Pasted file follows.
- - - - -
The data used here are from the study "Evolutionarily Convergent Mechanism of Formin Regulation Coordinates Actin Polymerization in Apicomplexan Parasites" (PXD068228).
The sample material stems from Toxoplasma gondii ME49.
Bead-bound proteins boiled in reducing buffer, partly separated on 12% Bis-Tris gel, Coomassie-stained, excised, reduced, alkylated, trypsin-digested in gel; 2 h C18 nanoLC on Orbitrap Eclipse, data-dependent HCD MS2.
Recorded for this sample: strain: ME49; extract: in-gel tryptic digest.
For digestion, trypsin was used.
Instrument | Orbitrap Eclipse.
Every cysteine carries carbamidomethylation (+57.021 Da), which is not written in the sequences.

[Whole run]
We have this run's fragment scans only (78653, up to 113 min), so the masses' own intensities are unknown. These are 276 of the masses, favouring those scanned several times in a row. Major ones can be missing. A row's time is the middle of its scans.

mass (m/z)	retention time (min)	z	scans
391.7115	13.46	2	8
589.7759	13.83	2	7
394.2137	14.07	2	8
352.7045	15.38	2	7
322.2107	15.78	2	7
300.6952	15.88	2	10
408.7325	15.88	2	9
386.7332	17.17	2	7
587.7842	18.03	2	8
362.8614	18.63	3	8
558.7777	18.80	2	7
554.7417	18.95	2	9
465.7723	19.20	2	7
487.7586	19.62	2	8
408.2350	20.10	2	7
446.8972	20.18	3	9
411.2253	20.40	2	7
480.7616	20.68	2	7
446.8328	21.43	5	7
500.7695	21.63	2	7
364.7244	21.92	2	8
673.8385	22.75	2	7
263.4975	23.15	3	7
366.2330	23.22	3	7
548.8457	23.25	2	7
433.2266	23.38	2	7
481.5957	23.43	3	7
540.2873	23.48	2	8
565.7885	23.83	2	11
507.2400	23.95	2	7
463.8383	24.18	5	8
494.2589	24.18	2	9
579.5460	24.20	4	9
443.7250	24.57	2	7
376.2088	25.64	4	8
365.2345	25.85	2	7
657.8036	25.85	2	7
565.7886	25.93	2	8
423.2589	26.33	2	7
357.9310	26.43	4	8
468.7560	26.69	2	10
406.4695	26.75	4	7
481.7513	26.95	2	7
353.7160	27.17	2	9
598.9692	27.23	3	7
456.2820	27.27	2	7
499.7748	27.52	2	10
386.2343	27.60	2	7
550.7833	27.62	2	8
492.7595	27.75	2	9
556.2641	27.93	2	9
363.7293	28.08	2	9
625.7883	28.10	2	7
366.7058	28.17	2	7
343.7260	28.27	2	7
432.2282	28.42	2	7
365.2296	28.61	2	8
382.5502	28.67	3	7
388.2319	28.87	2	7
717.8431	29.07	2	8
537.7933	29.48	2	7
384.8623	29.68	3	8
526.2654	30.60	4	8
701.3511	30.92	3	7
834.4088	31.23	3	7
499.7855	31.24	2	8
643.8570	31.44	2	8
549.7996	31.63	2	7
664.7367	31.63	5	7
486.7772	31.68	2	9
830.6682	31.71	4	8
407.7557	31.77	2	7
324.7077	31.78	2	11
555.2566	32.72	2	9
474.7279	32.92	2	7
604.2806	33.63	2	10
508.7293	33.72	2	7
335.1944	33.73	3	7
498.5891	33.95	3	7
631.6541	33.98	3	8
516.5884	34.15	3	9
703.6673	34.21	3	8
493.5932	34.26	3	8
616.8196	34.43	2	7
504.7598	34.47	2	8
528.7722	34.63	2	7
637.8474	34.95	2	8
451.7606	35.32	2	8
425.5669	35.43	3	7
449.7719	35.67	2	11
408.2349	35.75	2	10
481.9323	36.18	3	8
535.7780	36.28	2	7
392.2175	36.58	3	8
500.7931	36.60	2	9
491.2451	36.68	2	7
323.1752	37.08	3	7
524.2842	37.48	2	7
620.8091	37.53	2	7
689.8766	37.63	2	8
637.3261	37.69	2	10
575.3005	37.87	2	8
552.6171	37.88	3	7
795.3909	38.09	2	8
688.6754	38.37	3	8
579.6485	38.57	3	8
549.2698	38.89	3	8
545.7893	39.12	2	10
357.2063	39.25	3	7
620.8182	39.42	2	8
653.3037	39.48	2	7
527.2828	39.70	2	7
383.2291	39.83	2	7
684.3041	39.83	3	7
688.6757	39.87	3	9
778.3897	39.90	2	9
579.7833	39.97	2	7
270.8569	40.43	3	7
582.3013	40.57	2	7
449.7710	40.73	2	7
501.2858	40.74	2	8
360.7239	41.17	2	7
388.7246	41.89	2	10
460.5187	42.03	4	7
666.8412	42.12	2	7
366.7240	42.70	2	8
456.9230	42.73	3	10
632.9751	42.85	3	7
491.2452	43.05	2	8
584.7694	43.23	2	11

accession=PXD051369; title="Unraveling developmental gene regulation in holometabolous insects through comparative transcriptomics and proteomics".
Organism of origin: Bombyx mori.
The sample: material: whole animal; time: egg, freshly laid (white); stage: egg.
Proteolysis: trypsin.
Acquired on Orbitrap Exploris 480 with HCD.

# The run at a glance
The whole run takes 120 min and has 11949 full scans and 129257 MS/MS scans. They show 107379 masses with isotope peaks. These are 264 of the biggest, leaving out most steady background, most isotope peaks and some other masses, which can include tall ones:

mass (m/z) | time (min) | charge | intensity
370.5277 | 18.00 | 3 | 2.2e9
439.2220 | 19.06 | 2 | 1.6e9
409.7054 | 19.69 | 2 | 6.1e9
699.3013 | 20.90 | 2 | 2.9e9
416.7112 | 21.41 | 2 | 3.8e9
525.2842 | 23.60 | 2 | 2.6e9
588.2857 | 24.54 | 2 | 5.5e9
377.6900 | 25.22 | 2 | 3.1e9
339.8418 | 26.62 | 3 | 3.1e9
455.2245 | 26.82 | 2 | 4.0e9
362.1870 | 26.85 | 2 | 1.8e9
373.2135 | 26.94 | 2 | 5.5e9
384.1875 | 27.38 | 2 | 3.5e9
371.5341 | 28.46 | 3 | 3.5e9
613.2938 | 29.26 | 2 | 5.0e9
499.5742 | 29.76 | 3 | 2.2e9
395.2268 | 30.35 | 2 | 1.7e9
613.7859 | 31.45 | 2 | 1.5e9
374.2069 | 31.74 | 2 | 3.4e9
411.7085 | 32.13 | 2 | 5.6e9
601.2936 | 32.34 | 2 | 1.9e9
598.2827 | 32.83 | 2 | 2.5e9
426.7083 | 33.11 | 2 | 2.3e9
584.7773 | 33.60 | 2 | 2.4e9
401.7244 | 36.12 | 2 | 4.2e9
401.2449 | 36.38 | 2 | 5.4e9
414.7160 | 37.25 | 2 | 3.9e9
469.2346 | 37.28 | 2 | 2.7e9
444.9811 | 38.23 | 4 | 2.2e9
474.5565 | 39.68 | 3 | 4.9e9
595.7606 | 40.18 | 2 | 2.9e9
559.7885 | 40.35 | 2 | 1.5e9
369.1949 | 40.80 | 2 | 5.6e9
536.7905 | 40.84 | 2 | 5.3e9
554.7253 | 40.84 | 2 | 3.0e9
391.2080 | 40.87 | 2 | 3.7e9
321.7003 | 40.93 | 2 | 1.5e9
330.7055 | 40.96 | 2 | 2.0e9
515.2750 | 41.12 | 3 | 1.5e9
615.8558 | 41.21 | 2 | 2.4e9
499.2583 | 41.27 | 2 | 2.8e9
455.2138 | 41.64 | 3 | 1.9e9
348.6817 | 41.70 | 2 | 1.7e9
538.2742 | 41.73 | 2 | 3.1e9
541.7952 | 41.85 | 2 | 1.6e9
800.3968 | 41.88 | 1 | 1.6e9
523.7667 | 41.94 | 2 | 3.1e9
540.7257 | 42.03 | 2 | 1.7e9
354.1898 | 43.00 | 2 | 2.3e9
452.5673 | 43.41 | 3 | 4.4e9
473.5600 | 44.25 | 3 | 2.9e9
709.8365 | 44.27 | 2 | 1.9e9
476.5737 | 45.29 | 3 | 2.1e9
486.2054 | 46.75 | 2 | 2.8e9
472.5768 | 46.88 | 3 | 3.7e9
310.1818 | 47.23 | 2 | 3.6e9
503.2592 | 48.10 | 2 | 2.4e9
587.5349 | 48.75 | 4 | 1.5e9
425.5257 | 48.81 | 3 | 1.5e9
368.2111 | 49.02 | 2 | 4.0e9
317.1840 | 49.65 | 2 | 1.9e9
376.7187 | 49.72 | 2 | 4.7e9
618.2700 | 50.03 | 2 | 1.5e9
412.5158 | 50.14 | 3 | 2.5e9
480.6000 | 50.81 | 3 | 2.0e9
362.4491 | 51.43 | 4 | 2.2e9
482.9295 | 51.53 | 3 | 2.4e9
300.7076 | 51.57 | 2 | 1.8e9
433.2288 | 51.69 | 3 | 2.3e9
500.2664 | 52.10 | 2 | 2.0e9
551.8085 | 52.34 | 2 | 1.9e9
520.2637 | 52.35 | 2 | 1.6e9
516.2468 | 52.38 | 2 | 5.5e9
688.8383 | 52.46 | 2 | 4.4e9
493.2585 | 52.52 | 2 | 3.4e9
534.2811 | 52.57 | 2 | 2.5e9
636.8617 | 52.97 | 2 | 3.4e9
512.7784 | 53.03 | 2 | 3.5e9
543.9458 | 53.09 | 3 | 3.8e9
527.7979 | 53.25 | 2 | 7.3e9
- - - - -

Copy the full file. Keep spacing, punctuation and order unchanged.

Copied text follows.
The data used here are from the study "Evolutionarily Convergent Mechanism of Formin Regulation Coordinates Actin Polymerization in Apicomplexan Parasites" (PXD068228).
The sample material stems from Toxoplasma gondii ME49.
Bead-bound proteins boiled in reducing buffer, partly separated on 12% Bis-Tris gel, Coomassie-stained, excised, reduced, alkylated, trypsin-digested in gel; 2 h C18 nanoLC on Orbitrap Eclipse, data-dependent HCD MS2.
Recorded for this sample: strain: ME49; extract: in-gel tryptic digest.
For digestion, trypsin was used.
Instrument | Orbitrap Eclipse.
Every cysteine carries carbamidomethylation (+57.021 Da), which is not written in the sequences.

[Whole run]
We have this run's fragment scans only (78653, up to 113 min), so the masses' own intensities are unknown. These are 276 of the masses, favouring those scanned several times in a row. Major ones can be missing. A row's time is the middle of its scans.

mass (m/z)	retention time (min)	z	scans
391.7115	13.46	2	8
589.7759	13.83	2	7
394.2137	14.07	2	8
352.7045	15.38	2	7
322.2107	15.78	2	7
300.6952	15.88	2	10
408.7325	15.88	2	9
386.7332	17.17	2	7
587.7842	18.03	2	8
362.8614	18.63	3	8
558.7777	18.80	2	7
554.7417	18.95	2	9
465.7723	19.20	2	7
487.7586	19.62	2	8
408.2350	20.10	2	7
446.8972	20.18	3	9
411.2253	20.40	2	7
480.7616	20.68	2	7
446.8328	21.43	5	7
500.7695	21.63	2	7
364.7244	21.92	2	8
673.8385	22.75	2	7
263.4975	23.15	3	7
366.2330	23.22	3	7
548.8457	23.25	2	7
433.2266	23.38	2	7
481.5957	23.43	3	7
540.2873	23.48	2	8
565.7885	23.83	2	11
507.2400	23.95	2	7
463.8383	24.18	5	8
494.2589	24.18	2	9
579.5460	24.20	4	9
443.7250	24.57	2	7
376.2088	25.64	4	8
365.2345	25.85	2	7
657.8036	25.85	2	7
565.7886	25.93	2	8
423.2589	26.33	2	7
357.9310	26.43	4	8
468.7560	26.69	2	10
406.4695	26.75	4	7
481.7513	26.95	2	7
353.7160	27.17	2	9
598.9692	27.23	3	7
456.2820	27.27	2	7
499.7748	27.52	2	10
386.2343	27.60	2	7
550.7833	27.62	2	8
492.7595	27.75	2	9
556.2641	27.93	2	9
363.7293	28.08	2	9
625.7883	28.10	2	7
366.7058	28.17	2	7
343.7260	28.27	2	7
432.2282	28.42	2	7
365.2296	28.61	2	8
382.5502	28.67	3	7
388.2319	28.87	2	7
717.8431	29.07	2	8
537.7933	29.48	2	7
384.8623	29.68	3	8
526.2654	30.60	4	8
701.3511	30.92	3	7
834.4088	31.23	3	7
499.7855	31.24	2	8
643.8570	31.44	2	8
549.7996	31.63	2	7
664.7367	31.63	5	7
486.7772	31.68	2	9
830.6682	31.71	4	8
407.7557	31.77	2	7
324.7077	31.78	2	11
555.2566	32.72	2	9
474.7279	32.92	2	7
604.2806	33.63	2	10
508.7293	33.72	2	7
335.1944	33.73	3	7
498.5891	33.95	3	7
631.6541	33.98	3	8
516.5884	34.15	3	9
703.6673	34.21	3	8
493.5932	34.26	3	8
616.8196	34.43	2	7
504.7598	34.47	2	8
528.7722	34.63	2	7
637.8474	34.95	2	8
451.7606	35.32	2	8
425.5669	35.43	3	7
449.7719	35.67	2	11
408.2349	35.75	2	10
481.9323	36.18	3	8
535.7780	36.28	2	7
392.2175	36.58	3	8
500.7931	36.60	2	9
491.2451	36.68	2	7
323.1752	37.08	3	7
524.2842	37.48	2	7
620.8091	37.53	2	7
689.8766	37.63	2	8
637.3261	37.69	2	10
575.3005	37.87	2	8
552.6171	37.88	3	7
795.3909	38.09	2	8
688.6754	38.37	3	8
579.6485	38.57	3	8
549.2698	38.89	3	8
545.7893	39.12	2	10
357.2063	39.25	3	7
620.8182	39.42	2	8
653.3037	39.48	2	7
527.2828	39.70	2	7
383.2291	39.83	2	7
684.3041	39.83	3	7
688.6757	39.87	3	9
778.3897	39.90	2	9
579.7833	39.97	2	7
270.8569	40.43	3	7
582.3013	40.57	2	7
449.7710	40.73	2	7
501.2858	40.74	2	8
360.7239	41.17	2	7
388.7246	41.89	2	10
460.5187	42.03	4	7
666.8412	42.12	2	7
366.7240	42.70	2	8
456.9230	42.73	3	10
632.9751	42.85	3	7
491.2452	43.05	2	8
584.7694	43.23	2	11

accession=PXD051369; title="Unraveling developmental gene regulation in holometabolous insects through comparative transcriptomics and proteomics".
Organism of origin: Bombyx mori.
The sample: material: whole animal; time: egg, freshly laid (white); stage: egg.
Proteolysis: trypsin.
Acquired on Orbitrap Exploris 480 with HCD.

# The run at a glance
The whole run takes 120 min and has 11949 full scans and 129257 MS/MS scans. They show 107379 masses with isotope peaks. These are 264 of the biggest, leaving out most steady background, most isotope peaks and some other masses, which can include tall ones:

mass (m/z) | time (min) | charge | intensity
370.5277 | 18.00 | 3 | 2.2e9
439.2220 | 19.06 | 2 | 1.6e9
409.7054 | 19.69 | 2 | 6.1e9
699.3013 | 20.90 | 2 | 2.9e9
416.7112 | 21.41 | 2 | 3.8e9
525.2842 | 23.60 | 2 | 2.6e9
588.2857 | 24.54 | 2 | 5.5e9
377.6900 | 25.22 | 2 | 3.1e9
339.8418 | 26.62 | 3 | 3.1e9
455.2245 | 26.82 | 2 | 4.0e9
362.1870 | 26.85 | 2 | 1.8e9
373.2135 | 26.94 | 2 | 5.5e9
384.1875 | 27.38 | 2 | 3.5e9
371.5341 | 28.46 | 3 | 3.5e9
613.2938 | 29.26 | 2 | 5.0e9
499.5742 | 29.76 | 3 | 2.2e9
395.2268 | 30.35 | 2 | 1.7e9
613.7859 | 31.45 | 2 | 1.5e9
374.2069 | 31.74 | 2 | 3.4e9
411.7085 | 32.13 | 2 | 5.6e9
601.2936 | 32.34 | 2 | 1.9e9
598.2827 | 32.83 | 2 | 2.5e9
426.7083 | 33.11 | 2 | 2.3e9
584.7773 | 33.60 | 2 | 2.4e9
401.7244 | 36.12 | 2 | 4.2e9
401.2449 | 36.38 | 2 | 5.4e9
414.7160 | 37.25 | 2 | 3.9e9
469.2346 | 37.28 | 2 | 2.7e9
444.9811 | 38.23 | 4 | 2.2e9
474.5565 | 39.68 | 3 | 4.9e9
595.7606 | 40.18 | 2 | 2.9e9
559.7885 | 40.35 | 2 | 1.5e9
369.1949 | 40.80 | 2 | 5.6e9
536.7905 | 40.84 | 2 | 5.3e9
554.7253 | 40.84 | 2 | 3.0e9
391.2080 | 40.87 | 2 | 3.7e9
321.7003 | 40.93 | 2 | 1.5e9
330.7055 | 40.96 | 2 | 2.0e9
515.2750 | 41.12 | 3 | 1.5e9
615.8558 | 41.21 | 2 | 2.4e9
499.2583 | 41.27 | 2 | 2.8e9
455.2138 | 41.64 | 3 | 1.9e9
348.6817 | 41.70 | 2 | 1.7e9
538.2742 | 41.73 | 2 | 3.1e9
541.7952 | 41.85 | 2 | 1.6e9
800.3968 | 41.88 | 1 | 1.6e9
523.7667 | 41.94 | 2 | 3.1e9
540.7257 | 42.03 | 2 | 1.7e9
354.1898 | 43.00 | 2 | 2.3e9
452.5673 | 43.41 | 3 | 4.4e9
473.5600 | 44.25 | 3 | 2.9e9
709.8365 | 44.27 | 2 | 1.9e9
476.5737 | 45.29 | 3 | 2.1e9
486.2054 | 46.75 | 2 | 2.8e9
472.5768 | 46.88 | 3 | 3.7e9
310.1818 | 47.23 | 2 | 3.6e9
503.2592 | 48.10 | 2 | 2.4e9
587.5349 | 48.75 | 4 | 1.5e9
425.5257 | 48.81 | 3 | 1.5e9
368.2111 | 49.02 | 2 | 4.0e9
317.1840 | 49.65 | 2 | 1.9e9
376.7187 | 49.72 | 2 | 4.7e9
618.2700 | 50.03 | 2 | 1.5e9
412.5158 | 50.14 | 3 | 2.5e9
480.6000 | 50.81 | 3 | 2.0e9
362.4491 | 51.43 | 4 | 2.2e9
482.9295 | 51.53 | 3 | 2.4e9
300.7076 | 51.57 | 2 | 1.8e9
433.2288 | 51.69 | 3 | 2.3e9
500.2664 | 52.10 | 2 | 2.0e9
551.8085 | 52.34 | 2 | 1.9e9
520.2637 | 52.35 | 2 | 1.6e9
516.2468 | 52.38 | 2 | 5.5e9
688.8383 | 52.46 | 2 | 4.4e9
493.2585 | 52.52 | 2 | 3.4e9
534.2811 | 52.57 | 2 | 2.5e9
636.8617 | 52.97 | 2 | 3.4e9
512.7784 | 53.03 | 2 | 3.5e9
543.9458 | 53.09 | 3 | 3.8e9
527.7979 | 53.25 | 2 | 7.3e9